Naveen Patnaik: Carrying the legacy forward

Print edition : May 20, 2022

Naveen Patnaik addressing party workers in Bhubaneswar on January 23, 2010, after being re-elected as president of the Biju Janata Dal. Photo: The Hindu PHOTO ARCHIVES

Naveen Patnaik after unveiling the Men’s Hockey World Cup 2023 logo at the Kalinga hockey stadium in Bhubaneswar on April 14. The turnaround in Indian hockey mirrors Odisha’s transition to a thriving economy with improved human development indices under the BJD government. Photo: BISWARANJAN ROUT

Naveen Patnaik was leading a bohemian lifestyle, creating the impression that he was not cut out for politics. By plunging headlong into politics after his father Biju Patnaik’s demise in 1997, he proved the sceptics wrong.

IN March 2023, Chief Minister Naveen Patnaik will equal the record of Jyoti Basu, who was Chief Minister of West Bengal for 23 years from 1977 to 2000. Patnaik took over as Chief Minister of Odisha in 2000, the very same year Jyoti Basu was succeeded by Buddhadeb Bhattacharjee as Chief Minister. When Jyoti Basu stepped down at the age of 86, citing age-related health problems, several political observers had opined that it was unlikely that any other leader would be able to match this “longevity feat in the Chief Minister’s chair”. But Naveen Patnaik is well on course to not just match Jyoti Basu’s record but also overtake it. Naveen Patnaik won his last election in 2019, and the term of the Assembly will end in 2024. Naveen Patnaik will then be 77 years old, nine years younger than the age at which Jyoti Basu stepped down as Chief Minister.

This political feat of Naveen Patnaik is unique in many ways. While Jyoti Basu was a keen follower of political matters right from a young age and was a spirited anti-imperialist freedom fighter even when he was pursuing his education in England in the 1930s, Naveen Patnaik had showed little interest in politics in his youth. This, despite being the son of Biju Patnaik, a legendary freedom fighter and two-time Chief Minister of Odisha. People who had been associated with both the senior and junior Patnaiks told Frontline that although Naveen Patnaik spent most of his youth in Delhi, he was never to be seen at Biju Patnaik’s Delhi home, and even when he was around, he kept a studied distance from his father’s political friends and aides.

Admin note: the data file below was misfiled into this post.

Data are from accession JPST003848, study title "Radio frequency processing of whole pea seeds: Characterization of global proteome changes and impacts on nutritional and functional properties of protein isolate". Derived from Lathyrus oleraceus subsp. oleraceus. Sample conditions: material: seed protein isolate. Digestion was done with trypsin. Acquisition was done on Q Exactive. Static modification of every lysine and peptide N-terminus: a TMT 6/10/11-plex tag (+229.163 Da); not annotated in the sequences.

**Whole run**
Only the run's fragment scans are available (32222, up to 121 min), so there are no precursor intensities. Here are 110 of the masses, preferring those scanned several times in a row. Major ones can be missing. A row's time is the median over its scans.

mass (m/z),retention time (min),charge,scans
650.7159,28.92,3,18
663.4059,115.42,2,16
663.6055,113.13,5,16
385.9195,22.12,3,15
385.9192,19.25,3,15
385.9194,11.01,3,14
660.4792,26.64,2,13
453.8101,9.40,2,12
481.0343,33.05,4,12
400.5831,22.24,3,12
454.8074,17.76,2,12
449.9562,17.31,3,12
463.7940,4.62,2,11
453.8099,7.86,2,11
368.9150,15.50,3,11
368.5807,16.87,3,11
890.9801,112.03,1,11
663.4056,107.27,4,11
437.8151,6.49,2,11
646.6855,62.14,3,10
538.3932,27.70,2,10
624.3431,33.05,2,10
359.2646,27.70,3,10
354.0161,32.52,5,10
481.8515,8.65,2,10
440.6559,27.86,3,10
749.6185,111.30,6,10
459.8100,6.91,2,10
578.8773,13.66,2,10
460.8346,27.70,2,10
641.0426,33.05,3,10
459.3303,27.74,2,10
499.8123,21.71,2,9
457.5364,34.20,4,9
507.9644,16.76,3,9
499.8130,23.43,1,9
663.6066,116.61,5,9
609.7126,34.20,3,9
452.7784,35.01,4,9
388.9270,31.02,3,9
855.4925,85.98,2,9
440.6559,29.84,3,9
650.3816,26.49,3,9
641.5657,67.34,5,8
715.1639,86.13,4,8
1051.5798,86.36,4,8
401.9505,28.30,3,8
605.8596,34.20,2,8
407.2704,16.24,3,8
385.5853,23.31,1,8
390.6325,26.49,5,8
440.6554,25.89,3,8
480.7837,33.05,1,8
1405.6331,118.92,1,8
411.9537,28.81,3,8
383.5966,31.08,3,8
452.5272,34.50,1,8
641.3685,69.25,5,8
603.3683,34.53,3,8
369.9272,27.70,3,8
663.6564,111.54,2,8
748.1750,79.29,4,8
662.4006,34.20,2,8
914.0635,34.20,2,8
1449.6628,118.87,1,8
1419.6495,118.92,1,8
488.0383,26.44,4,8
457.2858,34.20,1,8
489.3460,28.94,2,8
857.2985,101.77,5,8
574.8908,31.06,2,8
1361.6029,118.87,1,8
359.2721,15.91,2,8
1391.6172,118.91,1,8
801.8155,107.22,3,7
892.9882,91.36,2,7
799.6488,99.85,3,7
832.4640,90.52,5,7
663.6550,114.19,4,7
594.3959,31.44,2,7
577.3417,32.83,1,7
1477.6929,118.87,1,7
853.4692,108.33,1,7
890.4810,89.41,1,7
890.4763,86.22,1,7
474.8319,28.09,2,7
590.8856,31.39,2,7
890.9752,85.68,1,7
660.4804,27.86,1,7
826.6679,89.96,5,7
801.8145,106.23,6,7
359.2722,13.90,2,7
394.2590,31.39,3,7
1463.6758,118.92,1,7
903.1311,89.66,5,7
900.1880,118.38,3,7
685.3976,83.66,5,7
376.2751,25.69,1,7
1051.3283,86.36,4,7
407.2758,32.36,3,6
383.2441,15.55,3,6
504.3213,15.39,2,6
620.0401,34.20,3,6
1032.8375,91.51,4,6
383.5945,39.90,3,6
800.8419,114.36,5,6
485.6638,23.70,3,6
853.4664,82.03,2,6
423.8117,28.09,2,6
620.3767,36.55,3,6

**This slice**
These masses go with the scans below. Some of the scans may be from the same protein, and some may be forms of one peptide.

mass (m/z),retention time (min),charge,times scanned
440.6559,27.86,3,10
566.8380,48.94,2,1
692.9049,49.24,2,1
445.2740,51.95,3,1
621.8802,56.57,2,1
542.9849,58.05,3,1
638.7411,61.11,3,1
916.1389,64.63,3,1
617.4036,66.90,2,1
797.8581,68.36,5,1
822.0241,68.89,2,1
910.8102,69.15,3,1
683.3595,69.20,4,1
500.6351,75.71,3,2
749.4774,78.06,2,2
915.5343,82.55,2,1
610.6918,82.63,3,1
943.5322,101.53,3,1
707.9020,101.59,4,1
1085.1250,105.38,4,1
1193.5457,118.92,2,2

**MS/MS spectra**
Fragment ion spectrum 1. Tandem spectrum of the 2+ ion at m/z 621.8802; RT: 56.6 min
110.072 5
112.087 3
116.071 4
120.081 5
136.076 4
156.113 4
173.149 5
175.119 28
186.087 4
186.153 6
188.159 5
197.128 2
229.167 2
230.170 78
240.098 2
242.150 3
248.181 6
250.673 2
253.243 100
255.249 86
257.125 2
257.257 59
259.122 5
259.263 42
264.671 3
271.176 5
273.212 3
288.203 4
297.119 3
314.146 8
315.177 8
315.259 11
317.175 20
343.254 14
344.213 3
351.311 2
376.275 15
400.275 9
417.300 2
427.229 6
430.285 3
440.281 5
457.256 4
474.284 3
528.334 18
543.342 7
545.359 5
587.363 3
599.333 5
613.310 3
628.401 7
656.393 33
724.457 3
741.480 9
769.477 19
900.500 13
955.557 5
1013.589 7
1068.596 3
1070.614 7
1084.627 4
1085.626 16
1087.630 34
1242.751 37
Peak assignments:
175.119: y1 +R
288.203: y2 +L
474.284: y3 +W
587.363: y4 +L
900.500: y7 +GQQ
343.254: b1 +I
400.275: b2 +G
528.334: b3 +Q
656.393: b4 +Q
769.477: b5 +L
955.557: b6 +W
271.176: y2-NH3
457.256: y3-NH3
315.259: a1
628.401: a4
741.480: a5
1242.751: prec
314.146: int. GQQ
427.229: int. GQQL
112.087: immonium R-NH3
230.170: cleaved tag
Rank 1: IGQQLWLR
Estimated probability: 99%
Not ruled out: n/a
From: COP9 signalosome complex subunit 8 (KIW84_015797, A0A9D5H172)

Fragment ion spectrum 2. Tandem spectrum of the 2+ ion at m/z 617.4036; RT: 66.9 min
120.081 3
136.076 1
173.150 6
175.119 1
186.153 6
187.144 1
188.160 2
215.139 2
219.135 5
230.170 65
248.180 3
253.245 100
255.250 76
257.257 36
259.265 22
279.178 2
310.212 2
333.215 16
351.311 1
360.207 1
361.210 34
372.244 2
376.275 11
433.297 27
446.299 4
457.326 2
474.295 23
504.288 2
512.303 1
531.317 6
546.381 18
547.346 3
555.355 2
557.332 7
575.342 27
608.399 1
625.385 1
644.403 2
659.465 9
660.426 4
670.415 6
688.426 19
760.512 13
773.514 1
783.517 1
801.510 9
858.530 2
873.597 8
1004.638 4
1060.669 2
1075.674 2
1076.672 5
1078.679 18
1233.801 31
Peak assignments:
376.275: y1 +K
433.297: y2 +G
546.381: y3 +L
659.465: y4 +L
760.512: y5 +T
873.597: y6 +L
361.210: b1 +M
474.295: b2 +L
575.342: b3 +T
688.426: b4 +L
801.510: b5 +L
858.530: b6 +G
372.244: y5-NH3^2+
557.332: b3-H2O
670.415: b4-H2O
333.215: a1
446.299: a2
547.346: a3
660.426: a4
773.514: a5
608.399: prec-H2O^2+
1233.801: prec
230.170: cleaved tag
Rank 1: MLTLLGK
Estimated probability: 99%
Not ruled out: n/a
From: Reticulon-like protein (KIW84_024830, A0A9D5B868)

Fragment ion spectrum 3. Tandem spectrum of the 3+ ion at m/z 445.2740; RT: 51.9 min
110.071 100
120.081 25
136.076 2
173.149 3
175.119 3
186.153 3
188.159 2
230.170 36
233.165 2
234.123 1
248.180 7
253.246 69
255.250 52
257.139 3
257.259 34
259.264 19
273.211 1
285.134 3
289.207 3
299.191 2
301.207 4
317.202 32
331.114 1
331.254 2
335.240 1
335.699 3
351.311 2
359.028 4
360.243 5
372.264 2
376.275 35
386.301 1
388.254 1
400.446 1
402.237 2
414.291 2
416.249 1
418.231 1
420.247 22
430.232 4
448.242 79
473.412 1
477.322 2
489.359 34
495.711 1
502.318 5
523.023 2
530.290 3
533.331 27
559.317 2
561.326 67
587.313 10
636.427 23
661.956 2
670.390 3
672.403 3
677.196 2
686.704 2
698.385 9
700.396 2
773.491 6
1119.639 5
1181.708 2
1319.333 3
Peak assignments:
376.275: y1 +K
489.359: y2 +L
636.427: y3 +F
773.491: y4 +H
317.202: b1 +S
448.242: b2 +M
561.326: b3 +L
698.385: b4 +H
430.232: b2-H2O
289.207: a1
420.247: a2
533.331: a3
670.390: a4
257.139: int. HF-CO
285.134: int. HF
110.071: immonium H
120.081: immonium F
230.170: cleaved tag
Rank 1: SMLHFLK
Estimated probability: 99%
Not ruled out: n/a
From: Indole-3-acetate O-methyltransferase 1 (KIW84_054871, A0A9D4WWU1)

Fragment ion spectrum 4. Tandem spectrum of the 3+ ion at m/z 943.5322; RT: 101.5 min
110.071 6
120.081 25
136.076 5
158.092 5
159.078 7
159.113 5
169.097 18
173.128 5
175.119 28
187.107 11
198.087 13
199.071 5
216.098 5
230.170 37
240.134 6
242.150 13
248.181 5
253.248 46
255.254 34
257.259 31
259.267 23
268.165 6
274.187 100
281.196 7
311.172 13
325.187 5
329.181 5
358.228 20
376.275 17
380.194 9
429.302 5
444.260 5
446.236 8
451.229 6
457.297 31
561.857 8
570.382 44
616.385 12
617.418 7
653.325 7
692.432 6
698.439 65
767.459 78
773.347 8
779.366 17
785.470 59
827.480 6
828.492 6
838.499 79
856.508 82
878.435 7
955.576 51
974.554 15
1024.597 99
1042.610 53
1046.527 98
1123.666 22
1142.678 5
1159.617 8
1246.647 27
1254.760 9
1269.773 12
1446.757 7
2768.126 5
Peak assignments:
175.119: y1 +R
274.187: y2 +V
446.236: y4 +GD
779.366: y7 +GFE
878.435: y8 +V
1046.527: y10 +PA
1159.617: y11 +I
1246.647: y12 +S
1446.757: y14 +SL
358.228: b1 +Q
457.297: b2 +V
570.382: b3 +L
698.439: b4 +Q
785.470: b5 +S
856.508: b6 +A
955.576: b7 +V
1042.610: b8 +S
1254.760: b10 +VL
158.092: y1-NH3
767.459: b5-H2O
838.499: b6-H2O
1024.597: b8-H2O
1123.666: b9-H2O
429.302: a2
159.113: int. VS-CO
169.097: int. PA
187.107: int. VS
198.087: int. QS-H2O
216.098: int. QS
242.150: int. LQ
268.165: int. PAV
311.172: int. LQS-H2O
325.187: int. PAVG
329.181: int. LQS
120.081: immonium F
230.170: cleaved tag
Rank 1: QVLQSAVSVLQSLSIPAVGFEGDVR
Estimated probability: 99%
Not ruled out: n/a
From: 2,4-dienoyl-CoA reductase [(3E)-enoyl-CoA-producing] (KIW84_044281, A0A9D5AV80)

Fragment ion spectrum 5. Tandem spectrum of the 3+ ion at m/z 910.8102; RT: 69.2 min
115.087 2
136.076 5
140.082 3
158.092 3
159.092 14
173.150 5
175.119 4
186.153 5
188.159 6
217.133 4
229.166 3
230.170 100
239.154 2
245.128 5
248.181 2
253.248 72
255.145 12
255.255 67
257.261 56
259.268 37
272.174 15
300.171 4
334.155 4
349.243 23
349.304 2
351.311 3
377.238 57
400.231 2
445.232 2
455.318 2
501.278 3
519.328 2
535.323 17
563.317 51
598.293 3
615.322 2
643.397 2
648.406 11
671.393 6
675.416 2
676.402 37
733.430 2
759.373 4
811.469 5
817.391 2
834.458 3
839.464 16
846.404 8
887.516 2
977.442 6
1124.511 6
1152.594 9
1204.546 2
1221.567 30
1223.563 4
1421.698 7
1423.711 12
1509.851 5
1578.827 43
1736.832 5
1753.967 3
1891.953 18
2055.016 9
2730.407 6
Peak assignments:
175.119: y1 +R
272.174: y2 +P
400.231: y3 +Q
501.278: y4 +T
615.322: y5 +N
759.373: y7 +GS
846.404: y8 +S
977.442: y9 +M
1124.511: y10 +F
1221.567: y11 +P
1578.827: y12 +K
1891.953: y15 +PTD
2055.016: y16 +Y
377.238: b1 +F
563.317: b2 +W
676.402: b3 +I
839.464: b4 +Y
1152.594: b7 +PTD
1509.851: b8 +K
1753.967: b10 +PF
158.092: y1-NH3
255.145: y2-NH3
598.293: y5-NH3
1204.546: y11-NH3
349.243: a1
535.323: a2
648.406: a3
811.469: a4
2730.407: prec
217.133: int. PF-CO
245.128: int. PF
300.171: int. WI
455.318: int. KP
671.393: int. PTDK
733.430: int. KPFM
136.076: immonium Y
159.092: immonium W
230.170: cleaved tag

At that time, Naveen Patnaik had made a reputation for himself as a bohemian with a keen interest in the finer things of life. He had also established himself as a writer and a socialite with a keen interest in cultural matters. Hariraj Singh Tyagi, the socialist leader from Meerut who passed away in 2009, had told Frontline in the early 2000s that he had occasion to observe Naveen when Biju Patnaik and he were in the Janata Dal. Tyagi said Naveen Patnaik had made his living space a meeting ground for the cultural elite. Among Naveen Patnaik’s guests were Jacqueline Kennedy Onassis, the widow of President John F. Kennedy, Mick Jagger of the Rolling Stones, actress Koo Stark, who once dated Prince Andrew of Britain, and Bruce Chatwin, travel writer and novelist. So, the general perception about Naveen Patnaik among those who closely worked with the Patnaik family then was that the youngest child of Biju was not cut out for politics.

When Biju Patnaik passed away in 1997, his associates and friends had looked up to Prem Patnaik, Biju’s elder son, to take over the leadership and continue the political legacy of the family, which had a deep-rooted connection with the masses and was a symbol of Odia identity in social, cultural and historical terms. But Prem Patnaik did not respond favourably to the suggestion because he felt his business interests would get compromised if he entered politics. The second choice was Biju’s daughter Gita Mehta, who had established herself as a writer and documentary film-maker by the early 1980s. However, many associates of Biju Patnaik and Gita Mehta herself believed that she was temperamentally not suited for a political career.

There was little doubt among Biju Patnaik’s friends and associates that his political legacy had to be carried forward by someone in the family. Finally the choice fell on Naveen Patnaik. His reticence to talk about politics and his stand-offish attitude towards his father’s political associates and aides was well known by then, and to make matters worse Naveen Patnaik was not fluent in Odia even at the level of basic conversation, not to speak of public speaking. But, Biju Patnaik’s associates realised they had no other option but to choose him as his father’s political successor. Finally, when Naveen Patnaik agreed to take up his father’s mantle, there were many opinions as to how Naveen Patnaik agreed to join politics. One stream of thought was that Naveen Patnaik was forced by his siblings and other family members to contest from the Aska Lok Sabha constituency, which had fallen vacant upon his father’s death.